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Digging into old privies can lead to treasured bottles 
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Digging into old privies can lead to treasured bottles 
By Doug Graves

There are many ways to add to a collection; but one of the most interesting may be going out and digging it up.

Pottery and bottle enthusiasts have engaged in the activity of digging for their treasures; but bottle lovers seem to do the most digging.

“Anyone can find rare bottles at flea markets, yard sales, antique shops or even bottle shows, but why pay for them when you can find them at no cost with a little research and some manual labor,” said Mike Binkley, who has been at this search-and-find practice for nearly two decades. “Privy digging is the most inexpensive and gratifying way to find old bottles and you might even find other artifacts from a time period from the past.”

Prior to the 1920, almost every house would have had a privy, or outhouse. Because there was no trash collection, many things such as empty bottles, broken dishes and worn out shoes were thrown down the privy. When the outhouse became full, the homeowner would dig a new one.

Binkley, of Delaware, Ohio, was among those who attended The Central Ohio Antique Bottle Club’s 50th Annual Show & Sale held in Columbus, Ohio, on Feb. 9.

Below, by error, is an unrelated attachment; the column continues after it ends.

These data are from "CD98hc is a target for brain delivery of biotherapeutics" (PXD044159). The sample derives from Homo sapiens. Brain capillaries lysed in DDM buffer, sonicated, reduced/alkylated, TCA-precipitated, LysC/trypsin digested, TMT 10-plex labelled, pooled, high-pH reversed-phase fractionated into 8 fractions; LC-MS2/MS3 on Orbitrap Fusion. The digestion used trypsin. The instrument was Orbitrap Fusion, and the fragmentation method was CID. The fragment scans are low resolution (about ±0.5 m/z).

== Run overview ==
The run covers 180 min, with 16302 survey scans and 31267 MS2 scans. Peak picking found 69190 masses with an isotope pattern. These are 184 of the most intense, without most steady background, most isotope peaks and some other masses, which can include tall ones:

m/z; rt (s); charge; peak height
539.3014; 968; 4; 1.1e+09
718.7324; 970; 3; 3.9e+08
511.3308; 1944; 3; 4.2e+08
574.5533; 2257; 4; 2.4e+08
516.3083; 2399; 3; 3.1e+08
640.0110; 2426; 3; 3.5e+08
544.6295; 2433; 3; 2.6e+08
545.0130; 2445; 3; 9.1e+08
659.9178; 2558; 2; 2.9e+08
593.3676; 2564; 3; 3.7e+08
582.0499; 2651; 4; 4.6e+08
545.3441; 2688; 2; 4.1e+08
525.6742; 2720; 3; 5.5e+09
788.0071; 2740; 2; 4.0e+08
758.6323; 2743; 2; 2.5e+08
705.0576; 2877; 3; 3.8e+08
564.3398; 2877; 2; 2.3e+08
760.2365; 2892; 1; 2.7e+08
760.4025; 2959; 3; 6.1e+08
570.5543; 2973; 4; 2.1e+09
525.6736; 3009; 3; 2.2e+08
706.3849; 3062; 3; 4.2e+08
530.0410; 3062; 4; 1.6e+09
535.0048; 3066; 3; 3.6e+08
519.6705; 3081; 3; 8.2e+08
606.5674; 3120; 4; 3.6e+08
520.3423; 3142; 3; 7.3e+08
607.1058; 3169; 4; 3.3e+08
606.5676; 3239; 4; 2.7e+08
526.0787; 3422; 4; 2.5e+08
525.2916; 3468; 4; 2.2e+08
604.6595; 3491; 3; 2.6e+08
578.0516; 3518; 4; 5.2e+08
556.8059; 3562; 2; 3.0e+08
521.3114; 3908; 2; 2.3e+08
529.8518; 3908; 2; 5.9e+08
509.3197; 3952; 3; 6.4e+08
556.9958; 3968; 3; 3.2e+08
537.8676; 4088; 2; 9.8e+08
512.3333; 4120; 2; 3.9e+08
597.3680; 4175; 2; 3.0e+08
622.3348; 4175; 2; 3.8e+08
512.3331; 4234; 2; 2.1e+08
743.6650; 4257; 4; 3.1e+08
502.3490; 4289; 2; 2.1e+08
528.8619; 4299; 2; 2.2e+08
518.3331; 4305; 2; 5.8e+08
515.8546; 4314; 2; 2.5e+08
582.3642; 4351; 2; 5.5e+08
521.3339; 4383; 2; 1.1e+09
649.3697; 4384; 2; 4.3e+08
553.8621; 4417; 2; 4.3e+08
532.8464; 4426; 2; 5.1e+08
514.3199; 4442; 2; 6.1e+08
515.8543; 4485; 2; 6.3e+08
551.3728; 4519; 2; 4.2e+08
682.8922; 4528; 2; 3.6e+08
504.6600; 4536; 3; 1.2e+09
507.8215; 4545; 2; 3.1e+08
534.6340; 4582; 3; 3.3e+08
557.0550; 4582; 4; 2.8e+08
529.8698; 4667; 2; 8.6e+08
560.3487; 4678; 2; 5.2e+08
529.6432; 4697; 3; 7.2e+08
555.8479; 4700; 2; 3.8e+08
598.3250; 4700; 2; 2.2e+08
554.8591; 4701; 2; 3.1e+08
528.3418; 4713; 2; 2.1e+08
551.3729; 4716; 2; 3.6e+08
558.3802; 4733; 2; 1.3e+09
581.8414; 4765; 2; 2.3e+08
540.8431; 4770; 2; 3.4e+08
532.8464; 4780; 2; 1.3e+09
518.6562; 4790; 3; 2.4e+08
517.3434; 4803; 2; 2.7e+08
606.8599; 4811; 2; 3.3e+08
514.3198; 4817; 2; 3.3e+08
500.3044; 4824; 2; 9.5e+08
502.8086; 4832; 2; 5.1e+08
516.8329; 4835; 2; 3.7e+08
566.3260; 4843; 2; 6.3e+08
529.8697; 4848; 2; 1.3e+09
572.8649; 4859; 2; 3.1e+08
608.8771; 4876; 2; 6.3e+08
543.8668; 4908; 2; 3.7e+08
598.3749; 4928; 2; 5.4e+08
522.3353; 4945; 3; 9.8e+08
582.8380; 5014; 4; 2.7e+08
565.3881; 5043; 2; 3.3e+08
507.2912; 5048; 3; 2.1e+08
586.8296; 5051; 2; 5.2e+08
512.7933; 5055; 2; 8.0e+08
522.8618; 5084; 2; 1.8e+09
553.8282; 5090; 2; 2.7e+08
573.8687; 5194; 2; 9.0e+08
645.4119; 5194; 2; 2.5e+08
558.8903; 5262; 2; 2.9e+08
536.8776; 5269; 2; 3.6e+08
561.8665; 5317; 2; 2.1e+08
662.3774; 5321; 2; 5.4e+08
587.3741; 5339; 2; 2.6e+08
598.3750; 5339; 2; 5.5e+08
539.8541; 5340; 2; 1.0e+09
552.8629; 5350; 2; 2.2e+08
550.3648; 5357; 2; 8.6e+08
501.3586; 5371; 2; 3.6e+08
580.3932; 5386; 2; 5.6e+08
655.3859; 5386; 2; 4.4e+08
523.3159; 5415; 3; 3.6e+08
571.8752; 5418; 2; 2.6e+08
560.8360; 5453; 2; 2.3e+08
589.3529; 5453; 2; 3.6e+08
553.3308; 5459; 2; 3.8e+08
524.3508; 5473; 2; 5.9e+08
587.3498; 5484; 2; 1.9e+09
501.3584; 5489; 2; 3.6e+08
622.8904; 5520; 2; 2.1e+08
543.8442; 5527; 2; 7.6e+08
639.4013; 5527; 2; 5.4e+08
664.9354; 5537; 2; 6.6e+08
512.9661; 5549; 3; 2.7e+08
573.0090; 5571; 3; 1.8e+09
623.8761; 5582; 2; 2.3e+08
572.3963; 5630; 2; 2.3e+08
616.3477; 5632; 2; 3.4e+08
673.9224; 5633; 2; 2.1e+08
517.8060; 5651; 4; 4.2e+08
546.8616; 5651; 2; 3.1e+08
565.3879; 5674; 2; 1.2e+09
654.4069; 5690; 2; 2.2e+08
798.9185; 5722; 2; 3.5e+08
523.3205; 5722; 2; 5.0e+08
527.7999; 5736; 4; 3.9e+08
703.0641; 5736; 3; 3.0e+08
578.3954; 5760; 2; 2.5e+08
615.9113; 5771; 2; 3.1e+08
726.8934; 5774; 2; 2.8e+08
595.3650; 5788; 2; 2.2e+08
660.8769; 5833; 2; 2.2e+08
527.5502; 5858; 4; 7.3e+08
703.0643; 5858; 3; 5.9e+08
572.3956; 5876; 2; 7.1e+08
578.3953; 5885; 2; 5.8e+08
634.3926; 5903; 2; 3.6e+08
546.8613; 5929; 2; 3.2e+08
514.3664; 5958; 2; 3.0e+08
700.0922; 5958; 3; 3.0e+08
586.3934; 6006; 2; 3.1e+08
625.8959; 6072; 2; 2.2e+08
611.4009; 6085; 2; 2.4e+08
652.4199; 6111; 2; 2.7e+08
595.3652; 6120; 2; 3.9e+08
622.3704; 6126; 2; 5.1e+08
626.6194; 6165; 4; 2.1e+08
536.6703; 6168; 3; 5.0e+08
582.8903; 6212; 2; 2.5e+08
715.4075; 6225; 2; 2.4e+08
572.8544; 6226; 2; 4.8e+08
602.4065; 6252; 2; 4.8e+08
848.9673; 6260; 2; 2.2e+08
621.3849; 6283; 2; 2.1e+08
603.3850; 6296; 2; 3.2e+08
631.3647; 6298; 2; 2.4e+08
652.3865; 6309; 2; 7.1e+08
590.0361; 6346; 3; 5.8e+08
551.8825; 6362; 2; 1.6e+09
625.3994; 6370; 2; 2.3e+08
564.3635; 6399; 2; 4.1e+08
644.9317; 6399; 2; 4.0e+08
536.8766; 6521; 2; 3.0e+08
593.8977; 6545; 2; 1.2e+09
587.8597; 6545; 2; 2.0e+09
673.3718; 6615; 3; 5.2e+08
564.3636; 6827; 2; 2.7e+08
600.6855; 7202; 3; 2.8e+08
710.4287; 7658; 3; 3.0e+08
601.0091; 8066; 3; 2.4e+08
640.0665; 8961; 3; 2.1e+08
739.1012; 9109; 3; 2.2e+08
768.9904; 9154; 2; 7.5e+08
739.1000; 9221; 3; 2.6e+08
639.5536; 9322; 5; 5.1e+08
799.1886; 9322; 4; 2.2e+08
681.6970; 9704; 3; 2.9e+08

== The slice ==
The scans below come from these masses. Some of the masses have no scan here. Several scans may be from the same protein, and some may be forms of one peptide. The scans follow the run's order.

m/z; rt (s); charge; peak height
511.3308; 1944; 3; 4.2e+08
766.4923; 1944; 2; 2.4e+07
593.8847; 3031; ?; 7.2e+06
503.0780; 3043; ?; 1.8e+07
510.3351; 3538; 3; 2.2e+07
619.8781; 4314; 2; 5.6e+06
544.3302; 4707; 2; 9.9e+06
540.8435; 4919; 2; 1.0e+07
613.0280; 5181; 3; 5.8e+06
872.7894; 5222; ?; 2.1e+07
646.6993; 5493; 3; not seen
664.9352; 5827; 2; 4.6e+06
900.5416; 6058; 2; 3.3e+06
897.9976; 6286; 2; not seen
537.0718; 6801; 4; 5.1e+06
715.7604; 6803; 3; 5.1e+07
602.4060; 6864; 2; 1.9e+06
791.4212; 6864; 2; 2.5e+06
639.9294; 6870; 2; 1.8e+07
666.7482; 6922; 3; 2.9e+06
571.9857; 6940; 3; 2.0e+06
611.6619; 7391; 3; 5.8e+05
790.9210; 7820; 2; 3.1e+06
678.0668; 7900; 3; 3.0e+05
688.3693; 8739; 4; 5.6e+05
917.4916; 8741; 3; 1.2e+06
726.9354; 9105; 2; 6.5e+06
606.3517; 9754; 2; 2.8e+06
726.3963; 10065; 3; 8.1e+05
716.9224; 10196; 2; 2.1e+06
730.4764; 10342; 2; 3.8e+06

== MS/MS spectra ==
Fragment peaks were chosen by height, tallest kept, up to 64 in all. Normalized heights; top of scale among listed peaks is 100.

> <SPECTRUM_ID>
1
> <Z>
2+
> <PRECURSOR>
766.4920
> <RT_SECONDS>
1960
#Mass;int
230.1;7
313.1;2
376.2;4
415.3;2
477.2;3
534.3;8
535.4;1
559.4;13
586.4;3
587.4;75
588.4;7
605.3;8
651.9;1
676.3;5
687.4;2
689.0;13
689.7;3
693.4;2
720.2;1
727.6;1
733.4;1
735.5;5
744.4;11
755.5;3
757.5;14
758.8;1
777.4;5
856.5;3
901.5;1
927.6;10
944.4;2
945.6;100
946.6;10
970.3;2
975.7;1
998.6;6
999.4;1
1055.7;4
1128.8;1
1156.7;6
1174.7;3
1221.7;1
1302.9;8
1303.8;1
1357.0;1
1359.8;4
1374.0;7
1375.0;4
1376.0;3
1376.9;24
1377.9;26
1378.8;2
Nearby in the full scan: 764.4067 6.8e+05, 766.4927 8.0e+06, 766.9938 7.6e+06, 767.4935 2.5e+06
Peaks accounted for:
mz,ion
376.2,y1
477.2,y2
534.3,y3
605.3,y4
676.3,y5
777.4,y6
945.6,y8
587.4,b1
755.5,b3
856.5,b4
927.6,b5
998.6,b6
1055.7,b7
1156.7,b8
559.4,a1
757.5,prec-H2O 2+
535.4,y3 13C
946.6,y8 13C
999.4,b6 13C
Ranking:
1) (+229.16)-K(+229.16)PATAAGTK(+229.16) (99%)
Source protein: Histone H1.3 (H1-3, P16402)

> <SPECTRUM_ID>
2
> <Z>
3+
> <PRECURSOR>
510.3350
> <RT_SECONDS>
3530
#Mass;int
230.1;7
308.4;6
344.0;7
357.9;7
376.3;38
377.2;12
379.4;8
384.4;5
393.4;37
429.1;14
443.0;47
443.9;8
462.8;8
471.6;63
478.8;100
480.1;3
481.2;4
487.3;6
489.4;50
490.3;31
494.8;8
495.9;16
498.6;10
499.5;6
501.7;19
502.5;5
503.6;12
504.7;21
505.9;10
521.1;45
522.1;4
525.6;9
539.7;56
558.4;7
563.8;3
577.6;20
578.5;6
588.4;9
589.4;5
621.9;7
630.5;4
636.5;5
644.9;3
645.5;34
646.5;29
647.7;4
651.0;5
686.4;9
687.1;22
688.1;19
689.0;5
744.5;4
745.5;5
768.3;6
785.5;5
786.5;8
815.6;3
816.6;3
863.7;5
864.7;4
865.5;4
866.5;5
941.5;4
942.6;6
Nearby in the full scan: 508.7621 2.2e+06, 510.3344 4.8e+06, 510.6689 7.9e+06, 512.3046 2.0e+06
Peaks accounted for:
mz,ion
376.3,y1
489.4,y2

“I love attending these shows and meeting other collectors and sellers, and I’ve crossed paths with several privy hunters like myself here at this Columbus show,” Binkley said.

According to Binkley, researching a potential area is the first move. He suggests going to a local library, which will provide information such as plot maps and insurance maps. City directories can offer information as well, such as who the person was and where they settled.

“In Indiana and Ohio there are family farms honored as Century Farms,” Binkley said. “There are even farms that have been in the same family for 150 and 200 years and these states provide records of who these families are and in which county they reside in.

“I’ve had success in heading to houses that were built between the 1800s and 1880s as these are good years for old glass.”

Binkley admonishes to always gain permission from the landowner before digging. And as a little enticement, perhaps offer to share some of the find with the landowner.

“I tell people I meet that bottle enthusiasts like myself who dig into a privy are just like those with metal detectors looking for coins,” Binkley said. “And just like those with metal detectors, I’ve come up with old marbles, ivory toothbrushes, an old pistol, porcelain dolls and much more. Privies were the spot the people discarded just about anything and atop the list are old medicine bottles, bitters bottles, milk bottles and others.”

“Contrary to what many believe, there is no bad smell, germs or bacterial to worry about,” Binkley said. “Mother Nature has turned all the biological contents back into pure earth compost.”

Upon gaining permission to dig on one’s property, the real work begins. Bottle hunters like Binkley look for slight depressions in the ground where the pit has sunk over the years. It was customary, he says, that homeowners dug new holes after 10 to 15 years as many privies has wood-lined pits. Others were lined with stone and oftentimes brick.